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Lee Smolin, Many Worlds Quantum Theory – Realism or Science-Fiction?

March 23, 2021

Lee Smolin’s latest book Einstein’s Unfinished Revolution: The Search for What Lies Beyond the Quantum, is largely an attempt to be true to an Einsteinian style notion of realism in our scientific theories about the world. He sees the standard Copenhagen model as not realist due to the ambiguity of the measurement problem and the slightly mystical nature of Bohr’s principle of complementarity.

He is trying to succeed where Einstein failed, and he has done so far, being two thirds the way through the book, a good job in clarifying the situation with quantum theory. However, I have to take some issue with his notion of realism. He seems to want to go back to a notion of science and how it functions that was effectively made defunct a long time ago. This notion of a view from nowhere. This seems to be the realism he is aiming at, but this is a kind of realism that failed, and that story is something I have traced myself through 20th century philosophy.

A mathematical realism or Platonic realism, as we see alternate versions of in Barbour and Penrose can make some sense, provided some measure of distance is always born in mind, between our mathematical models of reality and reality itself as experienced. Similarly, Lee Smolin’s time based realism, explored in his earlier work Time Reborn, where he develops this notion of the “thick present” alongside a relational view of spatial dimensions in line with Leibniz’ principles of reason, also has some value.

But, I don’t think there can be any going back to a view from nowhere type of realism, this failed in early 20th century philosophy, and via Bohr’s victory over Einstein, it failed also in physics. God may well play dice after all. But I dont think this is the pertinent point. The point we need to be thinking about is what is real, where reality must include human observers as a part of it. Smolin has also shown a willingness to accept this in his work on the life of the cosmos. Something is not real, just by virtue of being non or a-human. This kind of morally motivated realism of extended self-deferral is a zero sum game that can have only one outcome, and it is not a good outcome for human beings.

So, with that in mind, he makes a good critique of the supposed realism of the many worlds theorists in quantum theory. They suggest a way to do away with Rule 2, the measurement rule, and have a universe (well, really a multiverse), governed solely by Rule 1, the Schrodinger equation. The problem is that they attempt in various ways to smuggle in some version of rule 2, and all the probabilities it entails, as did Everett in the theories original formulation. It also renders decisions we make of no value in this world, as we have an infinity of other selves making other decisions, so what pressure is there to do anything good in this life, we may as well just be selfish and not worry about consequences. For some other of our infinite selves can worry about that and make those different decisions. It would lead to moral laxity in the face of a multiverse fatalism. And it would be a worse fatalism than any before because the theory is set up to be unfalsifiable, as we have no access ourselves to any of these other universes within the multiverse.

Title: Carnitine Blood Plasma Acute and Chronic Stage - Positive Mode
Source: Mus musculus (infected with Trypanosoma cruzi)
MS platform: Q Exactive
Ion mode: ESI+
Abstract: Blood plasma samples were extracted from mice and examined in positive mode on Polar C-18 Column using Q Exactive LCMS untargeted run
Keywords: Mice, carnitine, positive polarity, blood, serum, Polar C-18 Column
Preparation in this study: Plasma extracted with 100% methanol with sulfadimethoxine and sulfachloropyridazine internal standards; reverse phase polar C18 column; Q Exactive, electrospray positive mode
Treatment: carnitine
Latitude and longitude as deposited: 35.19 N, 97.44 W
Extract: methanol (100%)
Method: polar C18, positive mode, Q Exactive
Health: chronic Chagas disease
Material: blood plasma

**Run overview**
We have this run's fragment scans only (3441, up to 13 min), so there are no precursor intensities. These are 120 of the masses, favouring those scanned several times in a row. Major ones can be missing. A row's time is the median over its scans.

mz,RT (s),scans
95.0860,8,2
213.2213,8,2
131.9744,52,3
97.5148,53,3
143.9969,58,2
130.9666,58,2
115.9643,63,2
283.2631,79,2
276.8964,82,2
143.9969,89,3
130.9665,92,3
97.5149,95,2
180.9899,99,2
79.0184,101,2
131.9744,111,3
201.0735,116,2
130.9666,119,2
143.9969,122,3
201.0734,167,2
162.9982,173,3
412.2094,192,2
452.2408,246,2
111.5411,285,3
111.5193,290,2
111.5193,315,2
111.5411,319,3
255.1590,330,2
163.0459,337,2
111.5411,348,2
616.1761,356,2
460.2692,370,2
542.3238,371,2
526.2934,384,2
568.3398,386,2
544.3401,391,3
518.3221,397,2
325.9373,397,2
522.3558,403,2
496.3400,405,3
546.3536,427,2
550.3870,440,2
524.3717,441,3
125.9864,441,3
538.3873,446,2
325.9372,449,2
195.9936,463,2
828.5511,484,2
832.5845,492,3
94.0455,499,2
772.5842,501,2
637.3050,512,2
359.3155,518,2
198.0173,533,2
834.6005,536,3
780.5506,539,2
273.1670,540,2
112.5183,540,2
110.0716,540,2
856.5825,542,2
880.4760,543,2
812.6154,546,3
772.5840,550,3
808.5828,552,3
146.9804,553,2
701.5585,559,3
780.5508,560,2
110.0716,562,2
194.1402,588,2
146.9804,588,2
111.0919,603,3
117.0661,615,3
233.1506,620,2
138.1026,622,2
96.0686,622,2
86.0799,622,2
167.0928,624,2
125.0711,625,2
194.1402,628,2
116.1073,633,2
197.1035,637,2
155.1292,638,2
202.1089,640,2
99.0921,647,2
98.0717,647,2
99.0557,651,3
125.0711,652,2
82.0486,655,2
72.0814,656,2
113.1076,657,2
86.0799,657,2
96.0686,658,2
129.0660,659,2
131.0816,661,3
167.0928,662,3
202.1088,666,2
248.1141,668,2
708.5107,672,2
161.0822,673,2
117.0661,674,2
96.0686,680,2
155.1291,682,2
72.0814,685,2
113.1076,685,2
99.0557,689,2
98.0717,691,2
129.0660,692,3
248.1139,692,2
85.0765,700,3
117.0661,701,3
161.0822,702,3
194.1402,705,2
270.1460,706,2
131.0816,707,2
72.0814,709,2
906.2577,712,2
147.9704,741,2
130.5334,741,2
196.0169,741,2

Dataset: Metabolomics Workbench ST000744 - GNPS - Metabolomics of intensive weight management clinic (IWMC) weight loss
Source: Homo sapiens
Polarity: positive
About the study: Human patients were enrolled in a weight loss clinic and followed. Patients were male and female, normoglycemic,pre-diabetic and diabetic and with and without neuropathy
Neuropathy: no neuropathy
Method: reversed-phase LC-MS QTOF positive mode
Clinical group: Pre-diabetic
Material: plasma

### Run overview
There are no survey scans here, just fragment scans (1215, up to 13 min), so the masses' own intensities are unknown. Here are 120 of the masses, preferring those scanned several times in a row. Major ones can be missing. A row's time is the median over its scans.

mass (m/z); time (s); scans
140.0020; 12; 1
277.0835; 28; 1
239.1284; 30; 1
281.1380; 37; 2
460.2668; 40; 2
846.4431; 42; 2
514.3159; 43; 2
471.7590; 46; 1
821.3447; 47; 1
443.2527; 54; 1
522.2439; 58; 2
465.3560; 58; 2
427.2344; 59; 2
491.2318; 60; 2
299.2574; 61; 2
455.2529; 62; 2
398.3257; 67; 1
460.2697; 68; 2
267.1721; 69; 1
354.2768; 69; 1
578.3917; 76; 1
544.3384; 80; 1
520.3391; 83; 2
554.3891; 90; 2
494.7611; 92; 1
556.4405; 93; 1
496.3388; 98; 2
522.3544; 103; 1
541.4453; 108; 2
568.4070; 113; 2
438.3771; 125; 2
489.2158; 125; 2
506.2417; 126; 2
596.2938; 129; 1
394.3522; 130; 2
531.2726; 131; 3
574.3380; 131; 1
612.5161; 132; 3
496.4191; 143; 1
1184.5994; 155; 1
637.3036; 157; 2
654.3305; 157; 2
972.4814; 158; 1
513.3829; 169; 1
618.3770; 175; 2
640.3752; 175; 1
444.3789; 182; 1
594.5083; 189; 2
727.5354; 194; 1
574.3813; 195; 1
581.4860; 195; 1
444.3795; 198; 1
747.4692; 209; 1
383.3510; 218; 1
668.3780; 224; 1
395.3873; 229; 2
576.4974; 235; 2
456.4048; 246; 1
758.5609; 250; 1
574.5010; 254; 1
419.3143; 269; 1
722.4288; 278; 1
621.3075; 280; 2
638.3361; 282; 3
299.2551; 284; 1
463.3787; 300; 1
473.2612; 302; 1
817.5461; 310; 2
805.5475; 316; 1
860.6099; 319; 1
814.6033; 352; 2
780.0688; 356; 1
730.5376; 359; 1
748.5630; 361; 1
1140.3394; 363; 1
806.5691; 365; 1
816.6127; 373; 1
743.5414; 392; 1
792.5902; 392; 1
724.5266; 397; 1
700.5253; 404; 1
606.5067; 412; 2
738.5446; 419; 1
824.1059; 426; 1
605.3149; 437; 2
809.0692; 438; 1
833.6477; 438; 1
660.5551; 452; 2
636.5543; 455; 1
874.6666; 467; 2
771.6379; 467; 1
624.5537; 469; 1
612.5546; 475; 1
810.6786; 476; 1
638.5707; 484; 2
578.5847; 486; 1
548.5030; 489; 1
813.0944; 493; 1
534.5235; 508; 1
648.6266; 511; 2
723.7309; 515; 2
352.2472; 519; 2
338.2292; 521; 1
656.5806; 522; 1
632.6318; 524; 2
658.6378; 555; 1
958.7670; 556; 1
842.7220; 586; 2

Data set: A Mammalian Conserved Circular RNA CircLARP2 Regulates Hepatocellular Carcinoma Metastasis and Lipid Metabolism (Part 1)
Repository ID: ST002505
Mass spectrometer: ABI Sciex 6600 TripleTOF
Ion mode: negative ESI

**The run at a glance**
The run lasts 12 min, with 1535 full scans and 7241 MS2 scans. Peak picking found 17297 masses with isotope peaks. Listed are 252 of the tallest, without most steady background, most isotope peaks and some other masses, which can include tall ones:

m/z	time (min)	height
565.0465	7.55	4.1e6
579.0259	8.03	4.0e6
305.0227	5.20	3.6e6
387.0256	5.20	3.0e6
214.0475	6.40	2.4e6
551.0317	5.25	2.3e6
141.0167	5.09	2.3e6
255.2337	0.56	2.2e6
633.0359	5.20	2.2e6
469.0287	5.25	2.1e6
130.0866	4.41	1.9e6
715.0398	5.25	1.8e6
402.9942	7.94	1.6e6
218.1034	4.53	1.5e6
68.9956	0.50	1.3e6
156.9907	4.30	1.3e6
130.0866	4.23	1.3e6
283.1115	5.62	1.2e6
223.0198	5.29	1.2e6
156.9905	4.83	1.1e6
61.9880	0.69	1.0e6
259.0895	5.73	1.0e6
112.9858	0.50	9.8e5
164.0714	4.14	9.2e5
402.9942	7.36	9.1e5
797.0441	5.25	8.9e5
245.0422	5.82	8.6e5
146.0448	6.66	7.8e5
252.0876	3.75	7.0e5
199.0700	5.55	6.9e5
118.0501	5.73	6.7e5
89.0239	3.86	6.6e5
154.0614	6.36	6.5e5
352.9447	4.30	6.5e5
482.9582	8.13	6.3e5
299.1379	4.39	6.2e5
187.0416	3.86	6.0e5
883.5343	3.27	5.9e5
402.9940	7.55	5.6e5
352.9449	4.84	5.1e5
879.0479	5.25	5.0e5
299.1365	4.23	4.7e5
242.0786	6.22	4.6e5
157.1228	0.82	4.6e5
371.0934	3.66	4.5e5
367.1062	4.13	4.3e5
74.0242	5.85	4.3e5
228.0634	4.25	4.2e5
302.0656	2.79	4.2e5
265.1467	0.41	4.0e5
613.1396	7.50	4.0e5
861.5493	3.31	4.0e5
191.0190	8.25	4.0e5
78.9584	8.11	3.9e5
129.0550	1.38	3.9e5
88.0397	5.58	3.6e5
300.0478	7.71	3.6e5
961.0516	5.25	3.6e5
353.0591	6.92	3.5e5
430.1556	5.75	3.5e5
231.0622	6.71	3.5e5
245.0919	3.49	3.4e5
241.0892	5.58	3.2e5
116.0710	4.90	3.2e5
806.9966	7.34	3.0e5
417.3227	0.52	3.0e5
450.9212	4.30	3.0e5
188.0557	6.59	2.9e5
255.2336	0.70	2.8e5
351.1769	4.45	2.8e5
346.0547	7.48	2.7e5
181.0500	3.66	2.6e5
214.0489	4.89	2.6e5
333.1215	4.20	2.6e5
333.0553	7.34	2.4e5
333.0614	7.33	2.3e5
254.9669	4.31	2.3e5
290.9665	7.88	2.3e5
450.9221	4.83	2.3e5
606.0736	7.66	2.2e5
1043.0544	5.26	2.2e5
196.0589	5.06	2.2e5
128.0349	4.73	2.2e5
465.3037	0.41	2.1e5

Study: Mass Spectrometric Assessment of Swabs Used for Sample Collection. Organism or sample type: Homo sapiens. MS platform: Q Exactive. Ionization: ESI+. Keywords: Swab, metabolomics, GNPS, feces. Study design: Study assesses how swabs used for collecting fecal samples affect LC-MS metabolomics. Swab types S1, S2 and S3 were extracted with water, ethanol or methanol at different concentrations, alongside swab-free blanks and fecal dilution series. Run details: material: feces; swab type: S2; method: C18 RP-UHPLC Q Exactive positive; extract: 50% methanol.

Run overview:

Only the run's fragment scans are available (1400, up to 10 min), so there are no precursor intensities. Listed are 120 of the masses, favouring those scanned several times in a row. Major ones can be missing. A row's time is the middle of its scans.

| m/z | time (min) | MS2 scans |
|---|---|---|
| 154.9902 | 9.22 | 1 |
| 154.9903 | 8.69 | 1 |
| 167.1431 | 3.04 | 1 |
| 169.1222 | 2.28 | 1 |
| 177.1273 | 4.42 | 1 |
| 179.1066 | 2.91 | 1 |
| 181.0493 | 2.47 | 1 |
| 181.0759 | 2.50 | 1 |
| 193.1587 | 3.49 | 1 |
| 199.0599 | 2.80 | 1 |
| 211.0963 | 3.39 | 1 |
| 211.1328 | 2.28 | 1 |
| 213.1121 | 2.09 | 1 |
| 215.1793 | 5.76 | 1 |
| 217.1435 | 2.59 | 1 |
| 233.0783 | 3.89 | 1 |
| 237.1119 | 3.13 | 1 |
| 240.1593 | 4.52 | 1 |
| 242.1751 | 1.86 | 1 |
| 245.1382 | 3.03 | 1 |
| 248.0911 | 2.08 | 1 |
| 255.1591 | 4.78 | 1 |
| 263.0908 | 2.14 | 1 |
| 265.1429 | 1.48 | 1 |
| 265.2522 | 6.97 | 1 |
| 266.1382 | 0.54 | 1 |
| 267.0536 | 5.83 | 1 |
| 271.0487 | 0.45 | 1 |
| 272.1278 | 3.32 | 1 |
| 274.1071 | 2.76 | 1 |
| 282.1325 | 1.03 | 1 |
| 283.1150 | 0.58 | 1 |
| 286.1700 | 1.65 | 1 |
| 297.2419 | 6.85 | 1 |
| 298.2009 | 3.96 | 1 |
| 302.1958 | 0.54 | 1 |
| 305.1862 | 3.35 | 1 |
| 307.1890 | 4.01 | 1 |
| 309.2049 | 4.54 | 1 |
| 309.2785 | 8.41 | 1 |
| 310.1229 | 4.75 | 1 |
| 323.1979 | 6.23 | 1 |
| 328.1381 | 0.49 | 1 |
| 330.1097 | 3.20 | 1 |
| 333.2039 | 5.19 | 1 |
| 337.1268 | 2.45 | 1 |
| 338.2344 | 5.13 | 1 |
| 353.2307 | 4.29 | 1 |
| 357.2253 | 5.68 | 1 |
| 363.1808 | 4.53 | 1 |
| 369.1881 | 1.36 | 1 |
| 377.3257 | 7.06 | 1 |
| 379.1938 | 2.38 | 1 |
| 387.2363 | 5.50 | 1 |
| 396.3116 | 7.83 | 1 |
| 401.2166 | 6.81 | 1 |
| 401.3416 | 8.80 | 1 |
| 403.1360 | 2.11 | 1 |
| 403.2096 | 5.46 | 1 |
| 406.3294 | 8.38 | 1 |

In summary, we need to find an alternative realist route that allows a place for human beings with meaningful places within that reality. I think Smolin’s earlier work, and the work in relation to cosmology of the likes of Penrose and Barbour is striving towards something of this kind. And it has a much better hope of success than going from the errors of a view from everywhere (the multiverse), back to the old and outdated cold view from nowhere of 20th century physics and philosophy.

Yes, the measurement problem, gives us a real headache on this front, in how we can go about addressing it. But personally I think we can simply accept the reality of non-local influence between things. This is a perfectly realist approach once we have the relational view of space, as within that framework space itself is shown to be unreal as an extended, pre-existent container.

More to come on this soon enough, I need to explore this Hole Problem next as this gets into the potential unreality of space a bit more, and the final section of Lee Smolin’s latest book may have some more promising suggestions also regarding how to formulate a realist interpretation of quantum theory. Already his presentation of the pilot wave approach of De Broglie and Bohm, has got me a little more interested in that, and his critique of the many-worlds approach has confirmed further my own misgivings about this stance. I only wish he would show slightly better awareness about the impossibility of a return to a “view from nowhere” style of realism.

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